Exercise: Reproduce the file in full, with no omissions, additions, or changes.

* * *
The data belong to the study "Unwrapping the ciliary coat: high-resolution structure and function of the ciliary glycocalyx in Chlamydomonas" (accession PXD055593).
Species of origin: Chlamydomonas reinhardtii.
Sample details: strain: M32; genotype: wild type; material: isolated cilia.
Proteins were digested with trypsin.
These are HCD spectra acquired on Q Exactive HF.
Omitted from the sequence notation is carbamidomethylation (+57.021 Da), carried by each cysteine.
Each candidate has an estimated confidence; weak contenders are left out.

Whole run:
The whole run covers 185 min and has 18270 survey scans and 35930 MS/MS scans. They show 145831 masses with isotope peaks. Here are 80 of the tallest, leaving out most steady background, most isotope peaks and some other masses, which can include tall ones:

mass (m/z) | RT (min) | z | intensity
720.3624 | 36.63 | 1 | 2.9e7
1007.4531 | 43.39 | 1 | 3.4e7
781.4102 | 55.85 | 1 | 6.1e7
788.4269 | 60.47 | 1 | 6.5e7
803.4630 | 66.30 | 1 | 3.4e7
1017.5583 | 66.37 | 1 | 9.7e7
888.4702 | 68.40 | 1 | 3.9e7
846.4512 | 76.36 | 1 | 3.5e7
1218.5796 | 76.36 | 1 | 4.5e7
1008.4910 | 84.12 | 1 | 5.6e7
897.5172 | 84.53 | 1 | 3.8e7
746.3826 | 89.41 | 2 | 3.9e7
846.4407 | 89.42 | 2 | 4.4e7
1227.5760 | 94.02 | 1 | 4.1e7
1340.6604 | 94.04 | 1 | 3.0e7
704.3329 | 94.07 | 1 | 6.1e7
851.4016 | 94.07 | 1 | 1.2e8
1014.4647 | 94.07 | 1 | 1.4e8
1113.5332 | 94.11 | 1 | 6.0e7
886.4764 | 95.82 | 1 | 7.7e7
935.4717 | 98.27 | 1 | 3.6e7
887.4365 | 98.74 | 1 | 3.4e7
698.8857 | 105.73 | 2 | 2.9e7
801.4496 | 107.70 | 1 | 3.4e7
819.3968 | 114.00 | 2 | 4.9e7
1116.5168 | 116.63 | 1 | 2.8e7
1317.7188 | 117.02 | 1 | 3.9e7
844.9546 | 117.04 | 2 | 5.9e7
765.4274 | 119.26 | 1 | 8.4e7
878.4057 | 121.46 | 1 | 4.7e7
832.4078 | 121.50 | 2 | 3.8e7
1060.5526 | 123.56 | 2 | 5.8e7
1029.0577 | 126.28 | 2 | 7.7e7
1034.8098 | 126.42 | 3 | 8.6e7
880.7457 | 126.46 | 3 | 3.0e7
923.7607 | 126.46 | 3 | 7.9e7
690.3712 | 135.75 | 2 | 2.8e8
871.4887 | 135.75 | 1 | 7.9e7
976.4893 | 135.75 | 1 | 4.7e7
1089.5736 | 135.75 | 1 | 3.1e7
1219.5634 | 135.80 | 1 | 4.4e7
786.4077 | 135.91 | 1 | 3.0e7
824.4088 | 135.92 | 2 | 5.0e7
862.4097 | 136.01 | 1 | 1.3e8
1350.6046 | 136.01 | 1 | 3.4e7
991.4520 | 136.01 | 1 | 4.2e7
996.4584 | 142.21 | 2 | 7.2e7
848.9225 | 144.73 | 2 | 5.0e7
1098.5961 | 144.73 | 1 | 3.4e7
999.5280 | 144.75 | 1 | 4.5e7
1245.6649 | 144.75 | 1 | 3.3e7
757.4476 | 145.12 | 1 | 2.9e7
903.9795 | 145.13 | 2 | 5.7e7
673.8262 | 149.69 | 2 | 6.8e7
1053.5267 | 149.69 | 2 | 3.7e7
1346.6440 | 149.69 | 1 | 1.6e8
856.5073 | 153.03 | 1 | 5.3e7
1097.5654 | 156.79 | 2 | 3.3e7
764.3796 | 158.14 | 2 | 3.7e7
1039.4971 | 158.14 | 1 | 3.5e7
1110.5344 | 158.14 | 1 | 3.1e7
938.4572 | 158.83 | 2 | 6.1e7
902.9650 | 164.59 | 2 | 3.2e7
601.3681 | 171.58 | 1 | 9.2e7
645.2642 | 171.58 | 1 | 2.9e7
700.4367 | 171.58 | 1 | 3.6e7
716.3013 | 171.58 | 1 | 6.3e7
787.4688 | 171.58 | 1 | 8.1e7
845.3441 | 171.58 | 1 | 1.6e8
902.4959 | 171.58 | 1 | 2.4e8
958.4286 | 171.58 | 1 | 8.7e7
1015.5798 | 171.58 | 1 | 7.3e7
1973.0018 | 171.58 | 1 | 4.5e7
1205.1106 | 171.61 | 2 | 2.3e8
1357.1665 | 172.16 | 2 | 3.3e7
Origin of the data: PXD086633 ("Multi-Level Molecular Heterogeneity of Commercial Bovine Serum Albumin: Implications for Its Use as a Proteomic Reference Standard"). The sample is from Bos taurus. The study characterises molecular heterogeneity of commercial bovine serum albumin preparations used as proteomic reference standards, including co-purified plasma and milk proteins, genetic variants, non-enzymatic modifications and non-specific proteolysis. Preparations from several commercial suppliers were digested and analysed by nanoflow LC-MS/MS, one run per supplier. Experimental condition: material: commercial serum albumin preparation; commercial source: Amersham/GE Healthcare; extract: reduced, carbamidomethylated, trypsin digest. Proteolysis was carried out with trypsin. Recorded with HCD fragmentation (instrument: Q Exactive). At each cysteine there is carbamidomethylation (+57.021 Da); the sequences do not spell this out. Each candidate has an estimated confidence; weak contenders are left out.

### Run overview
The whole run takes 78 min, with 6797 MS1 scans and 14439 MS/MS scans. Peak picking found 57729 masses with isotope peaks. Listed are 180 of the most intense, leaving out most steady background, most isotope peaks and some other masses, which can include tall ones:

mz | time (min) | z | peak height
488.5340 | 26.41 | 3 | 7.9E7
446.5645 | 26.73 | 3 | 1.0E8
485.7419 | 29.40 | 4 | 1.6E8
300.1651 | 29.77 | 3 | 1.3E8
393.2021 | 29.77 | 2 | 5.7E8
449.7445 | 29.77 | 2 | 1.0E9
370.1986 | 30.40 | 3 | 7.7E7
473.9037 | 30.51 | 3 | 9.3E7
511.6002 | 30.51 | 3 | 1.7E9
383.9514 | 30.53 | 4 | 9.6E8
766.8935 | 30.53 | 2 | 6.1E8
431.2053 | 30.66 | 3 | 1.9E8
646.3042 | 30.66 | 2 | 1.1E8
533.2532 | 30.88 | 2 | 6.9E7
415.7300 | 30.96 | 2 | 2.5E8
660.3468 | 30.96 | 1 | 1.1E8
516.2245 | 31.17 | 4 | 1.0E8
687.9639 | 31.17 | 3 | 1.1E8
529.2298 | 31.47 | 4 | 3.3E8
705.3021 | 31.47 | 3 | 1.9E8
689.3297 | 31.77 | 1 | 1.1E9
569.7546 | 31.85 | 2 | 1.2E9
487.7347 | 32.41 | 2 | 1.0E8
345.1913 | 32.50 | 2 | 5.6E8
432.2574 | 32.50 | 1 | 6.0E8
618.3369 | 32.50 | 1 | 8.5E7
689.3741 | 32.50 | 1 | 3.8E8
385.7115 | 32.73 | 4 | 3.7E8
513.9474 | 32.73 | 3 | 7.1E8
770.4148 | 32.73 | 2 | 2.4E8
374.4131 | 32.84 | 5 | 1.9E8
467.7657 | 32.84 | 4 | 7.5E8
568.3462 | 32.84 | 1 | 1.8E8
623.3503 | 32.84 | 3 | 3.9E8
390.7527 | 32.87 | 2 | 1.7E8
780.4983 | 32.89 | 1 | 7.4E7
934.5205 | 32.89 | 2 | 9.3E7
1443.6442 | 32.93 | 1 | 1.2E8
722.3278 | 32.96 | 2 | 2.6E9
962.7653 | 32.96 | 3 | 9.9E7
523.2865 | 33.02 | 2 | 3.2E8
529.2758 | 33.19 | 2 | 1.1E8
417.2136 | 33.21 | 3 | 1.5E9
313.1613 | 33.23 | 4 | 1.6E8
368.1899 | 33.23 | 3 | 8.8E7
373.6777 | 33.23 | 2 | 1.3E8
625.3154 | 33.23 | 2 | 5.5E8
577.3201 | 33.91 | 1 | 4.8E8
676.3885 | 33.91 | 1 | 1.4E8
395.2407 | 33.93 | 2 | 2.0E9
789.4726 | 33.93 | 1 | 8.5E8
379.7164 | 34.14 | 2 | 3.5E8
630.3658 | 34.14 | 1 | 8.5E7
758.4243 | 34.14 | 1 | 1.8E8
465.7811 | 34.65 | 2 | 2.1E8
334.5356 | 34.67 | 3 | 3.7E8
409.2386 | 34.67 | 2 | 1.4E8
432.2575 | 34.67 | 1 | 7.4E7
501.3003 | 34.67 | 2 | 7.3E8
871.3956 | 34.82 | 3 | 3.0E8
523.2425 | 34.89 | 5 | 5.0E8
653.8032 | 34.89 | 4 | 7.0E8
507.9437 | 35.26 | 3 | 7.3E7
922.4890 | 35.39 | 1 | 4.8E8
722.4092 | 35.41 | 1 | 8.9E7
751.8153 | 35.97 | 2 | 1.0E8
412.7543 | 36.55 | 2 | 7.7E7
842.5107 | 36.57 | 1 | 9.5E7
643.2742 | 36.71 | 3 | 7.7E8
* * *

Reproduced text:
The data belong to the study "Unwrapping the ciliary coat: high-resolution structure and function of the ciliary glycocalyx in Chlamydomonas" (accession PXD055593).
Species of origin: Chlamydomonas reinhardtii.
Sample details: strain: M32; genotype: wild type; material: isolated cilia.
Proteins were digested with trypsin.
These are HCD spectra acquired on Q Exactive HF.
Omitted from the sequence notation is carbamidomethylation (+57.021 Da), carried by each cysteine.
Each candidate has an estimated confidence; weak contenders are left out.

Whole run:
The whole run covers 185 min and has 18270 survey scans and 35930 MS/MS scans. They show 145831 masses with isotope peaks. Here are 80 of the tallest, leaving out most steady background, most isotope peaks and some other masses, which can include tall ones:

mass (m/z) | RT (min) | z | intensity
720.3624 | 36.63 | 1 | 2.9e7
1007.4531 | 43.39 | 1 | 3.4e7
781.4102 | 55.85 | 1 | 6.1e7
788.4269 | 60.47 | 1 | 6.5e7
803.4630 | 66.30 | 1 | 3.4e7
1017.5583 | 66.37 | 1 | 9.7e7
888.4702 | 68.40 | 1 | 3.9e7
846.4512 | 76.36 | 1 | 3.5e7
1218.5796 | 76.36 | 1 | 4.5e7
1008.4910 | 84.12 | 1 | 5.6e7
897.5172 | 84.53 | 1 | 3.8e7
746.3826 | 89.41 | 2 | 3.9e7
846.4407 | 89.42 | 2 | 4.4e7
1227.5760 | 94.02 | 1 | 4.1e7
1340.6604 | 94.04 | 1 | 3.0e7
704.3329 | 94.07 | 1 | 6.1e7
851.4016 | 94.07 | 1 | 1.2e8
1014.4647 | 94.07 | 1 | 1.4e8
1113.5332 | 94.11 | 1 | 6.0e7
886.4764 | 95.82 | 1 | 7.7e7
935.4717 | 98.27 | 1 | 3.6e7
887.4365 | 98.74 | 1 | 3.4e7
698.8857 | 105.73 | 2 | 2.9e7
801.4496 | 107.70 | 1 | 3.4e7
819.3968 | 114.00 | 2 | 4.9e7
1116.5168 | 116.63 | 1 | 2.8e7
1317.7188 | 117.02 | 1 | 3.9e7
844.9546 | 117.04 | 2 | 5.9e7
765.4274 | 119.26 | 1 | 8.4e7
878.4057 | 121.46 | 1 | 4.7e7
832.4078 | 121.50 | 2 | 3.8e7
1060.5526 | 123.56 | 2 | 5.8e7
1029.0577 | 126.28 | 2 | 7.7e7
1034.8098 | 126.42 | 3 | 8.6e7
880.7457 | 126.46 | 3 | 3.0e7
923.7607 | 126.46 | 3 | 7.9e7
690.3712 | 135.75 | 2 | 2.8e8
871.4887 | 135.75 | 1 | 7.9e7
976.4893 | 135.75 | 1 | 4.7e7
1089.5736 | 135.75 | 1 | 3.1e7
1219.5634 | 135.80 | 1 | 4.4e7
786.4077 | 135.91 | 1 | 3.0e7
824.4088 | 135.92 | 2 | 5.0e7
862.4097 | 136.01 | 1 | 1.3e8
1350.6046 | 136.01 | 1 | 3.4e7
991.4520 | 136.01 | 1 | 4.2e7
996.4584 | 142.21 | 2 | 7.2e7
848.9225 | 144.73 | 2 | 5.0e7
1098.5961 | 144.73 | 1 | 3.4e7
999.5280 | 144.75 | 1 | 4.5e7
1245.6649 | 144.75 | 1 | 3.3e7
757.4476 | 145.12 | 1 | 2.9e7
903.9795 | 145.13 | 2 | 5.7e7
673.8262 | 149.69 | 2 | 6.8e7
1053.5267 | 149.69 | 2 | 3.7e7
1346.6440 | 149.69 | 1 | 1.6e8
856.5073 | 153.03 | 1 | 5.3e7
1097.5654 | 156.79 | 2 | 3.3e7
764.3796 | 158.14 | 2 | 3.7e7
1039.4971 | 158.14 | 1 | 3.5e7
1110.5344 | 158.14 | 1 | 3.1e7
938.4572 | 158.83 | 2 | 6.1e7
902.9650 | 164.59 | 2 | 3.2e7
601.3681 | 171.58 | 1 | 9.2e7
645.2642 | 171.58 | 1 | 2.9e7
700.4367 | 171.58 | 1 | 3.6e7
716.3013 | 171.58 | 1 | 6.3e7
787.4688 | 171.58 | 1 | 8.1e7
845.3441 | 171.58 | 1 | 1.6e8
902.4959 | 171.58 | 1 | 2.4e8
958.4286 | 171.58 | 1 | 8.7e7
1015.5798 | 171.58 | 1 | 7.3e7
1973.0018 | 171.58 | 1 | 4.5e7
1205.1106 | 171.61 | 2 | 2.3e8
1357.1665 | 172.16 | 2 | 3.3e7
Origin of the data: PXD086633 ("Multi-Level Molecular Heterogeneity of Commercial Bovine Serum Albumin: Implications for Its Use as a Proteomic Reference Standard"). The sample is from Bos taurus. The study characterises molecular heterogeneity of commercial bovine serum albumin preparations used as proteomic reference standards, including co-purified plasma and milk proteins, genetic variants, non-enzymatic modifications and non-specific proteolysis. Preparations from several commercial suppliers were digested and analysed by nanoflow LC-MS/MS, one run per supplier. Experimental condition: material: commercial serum albumin preparation; commercial source: Amersham/GE Healthcare; extract: reduced, carbamidomethylated, trypsin digest. Proteolysis was carried out with trypsin. Recorded with HCD fragmentation (instrument: Q Exactive). At each cysteine there is carbamidomethylation (+57.021 Da); the sequences do not spell this out. Each candidate has an estimated confidence; weak contenders are left out.

### Run overview
The whole run takes 78 min, with 6797 MS1 scans and 14439 MS/MS scans. Peak picking found 57729 masses with isotope peaks. Listed are 180 of the most intense, leaving out most steady background, most isotope peaks and some other masses, which can include tall ones:

mz | time (min) | z | peak height
488.5340 | 26.41 | 3 | 7.9E7
446.5645 | 26.73 | 3 | 1.0E8
485.7419 | 29.40 | 4 | 1.6E8
300.1651 | 29.77 | 3 | 1.3E8
393.2021 | 29.77 | 2 | 5.7E8
449.7445 | 29.77 | 2 | 1.0E9
370.1986 | 30.40 | 3 | 7.7E7
473.9037 | 30.51 | 3 | 9.3E7
511.6002 | 30.51 | 3 | 1.7E9
383.9514 | 30.53 | 4 | 9.6E8
766.8935 | 30.53 | 2 | 6.1E8
431.2053 | 30.66 | 3 | 1.9E8
646.3042 | 30.66 | 2 | 1.1E8
533.2532 | 30.88 | 2 | 6.9E7
415.7300 | 30.96 | 2 | 2.5E8
660.3468 | 30.96 | 1 | 1.1E8
516.2245 | 31.17 | 4 | 1.0E8
687.9639 | 31.17 | 3 | 1.1E8
529.2298 | 31.47 | 4 | 3.3E8
705.3021 | 31.47 | 3 | 1.9E8
689.3297 | 31.77 | 1 | 1.1E9
569.7546 | 31.85 | 2 | 1.2E9
487.7347 | 32.41 | 2 | 1.0E8
345.1913 | 32.50 | 2 | 5.6E8
432.2574 | 32.50 | 1 | 6.0E8
618.3369 | 32.50 | 1 | 8.5E7
689.3741 | 32.50 | 1 | 3.8E8
385.7115 | 32.73 | 4 | 3.7E8
513.9474 | 32.73 | 3 | 7.1E8
770.4148 | 32.73 | 2 | 2.4E8
374.4131 | 32.84 | 5 | 1.9E8
467.7657 | 32.84 | 4 | 7.5E8
568.3462 | 32.84 | 1 | 1.8E8
623.3503 | 32.84 | 3 | 3.9E8
390.7527 | 32.87 | 2 | 1.7E8
780.4983 | 32.89 | 1 | 7.4E7
934.5205 | 32.89 | 2 | 9.3E7
1443.6442 | 32.93 | 1 | 1.2E8
722.3278 | 32.96 | 2 | 2.6E9
962.7653 | 32.96 | 3 | 9.9E7
523.2865 | 33.02 | 2 | 3.2E8
529.2758 | 33.19 | 2 | 1.1E8
417.2136 | 33.21 | 3 | 1.5E9
313.1613 | 33.23 | 4 | 1.6E8
368.1899 | 33.23 | 3 | 8.8E7
373.6777 | 33.23 | 2 | 1.3E8
625.3154 | 33.23 | 2 | 5.5E8
577.3201 | 33.91 | 1 | 4.8E8
676.3885 | 33.91 | 1 | 1.4E8
395.2407 | 33.93 | 2 | 2.0E9
789.4726 | 33.93 | 1 | 8.5E8
379.7164 | 34.14 | 2 | 3.5E8
630.3658 | 34.14 | 1 | 8.5E7
758.4243 | 34.14 | 1 | 1.8E8
465.7811 | 34.65 | 2 | 2.1E8
334.5356 | 34.67 | 3 | 3.7E8
409.2386 | 34.67 | 2 | 1.4E8
432.2575 | 34.67 | 1 | 7.4E7
501.3003 | 34.67 | 2 | 7.3E8
871.3956 | 34.82 | 3 | 3.0E8
523.2425 | 34.89 | 5 | 5.0E8
653.8032 | 34.89 | 4 | 7.0E8
507.9437 | 35.26 | 3 | 7.3E7
922.4890 | 35.39 | 1 | 4.8E8
722.4092 | 35.41 | 1 | 8.9E7
751.8153 | 35.97 | 2 | 1.0E8
412.7543 | 36.55 | 2 | 7.7E7
842.5107 | 36.57 | 1 | 9.5E7
643.2742 | 36.71 | 3 | 7.7E8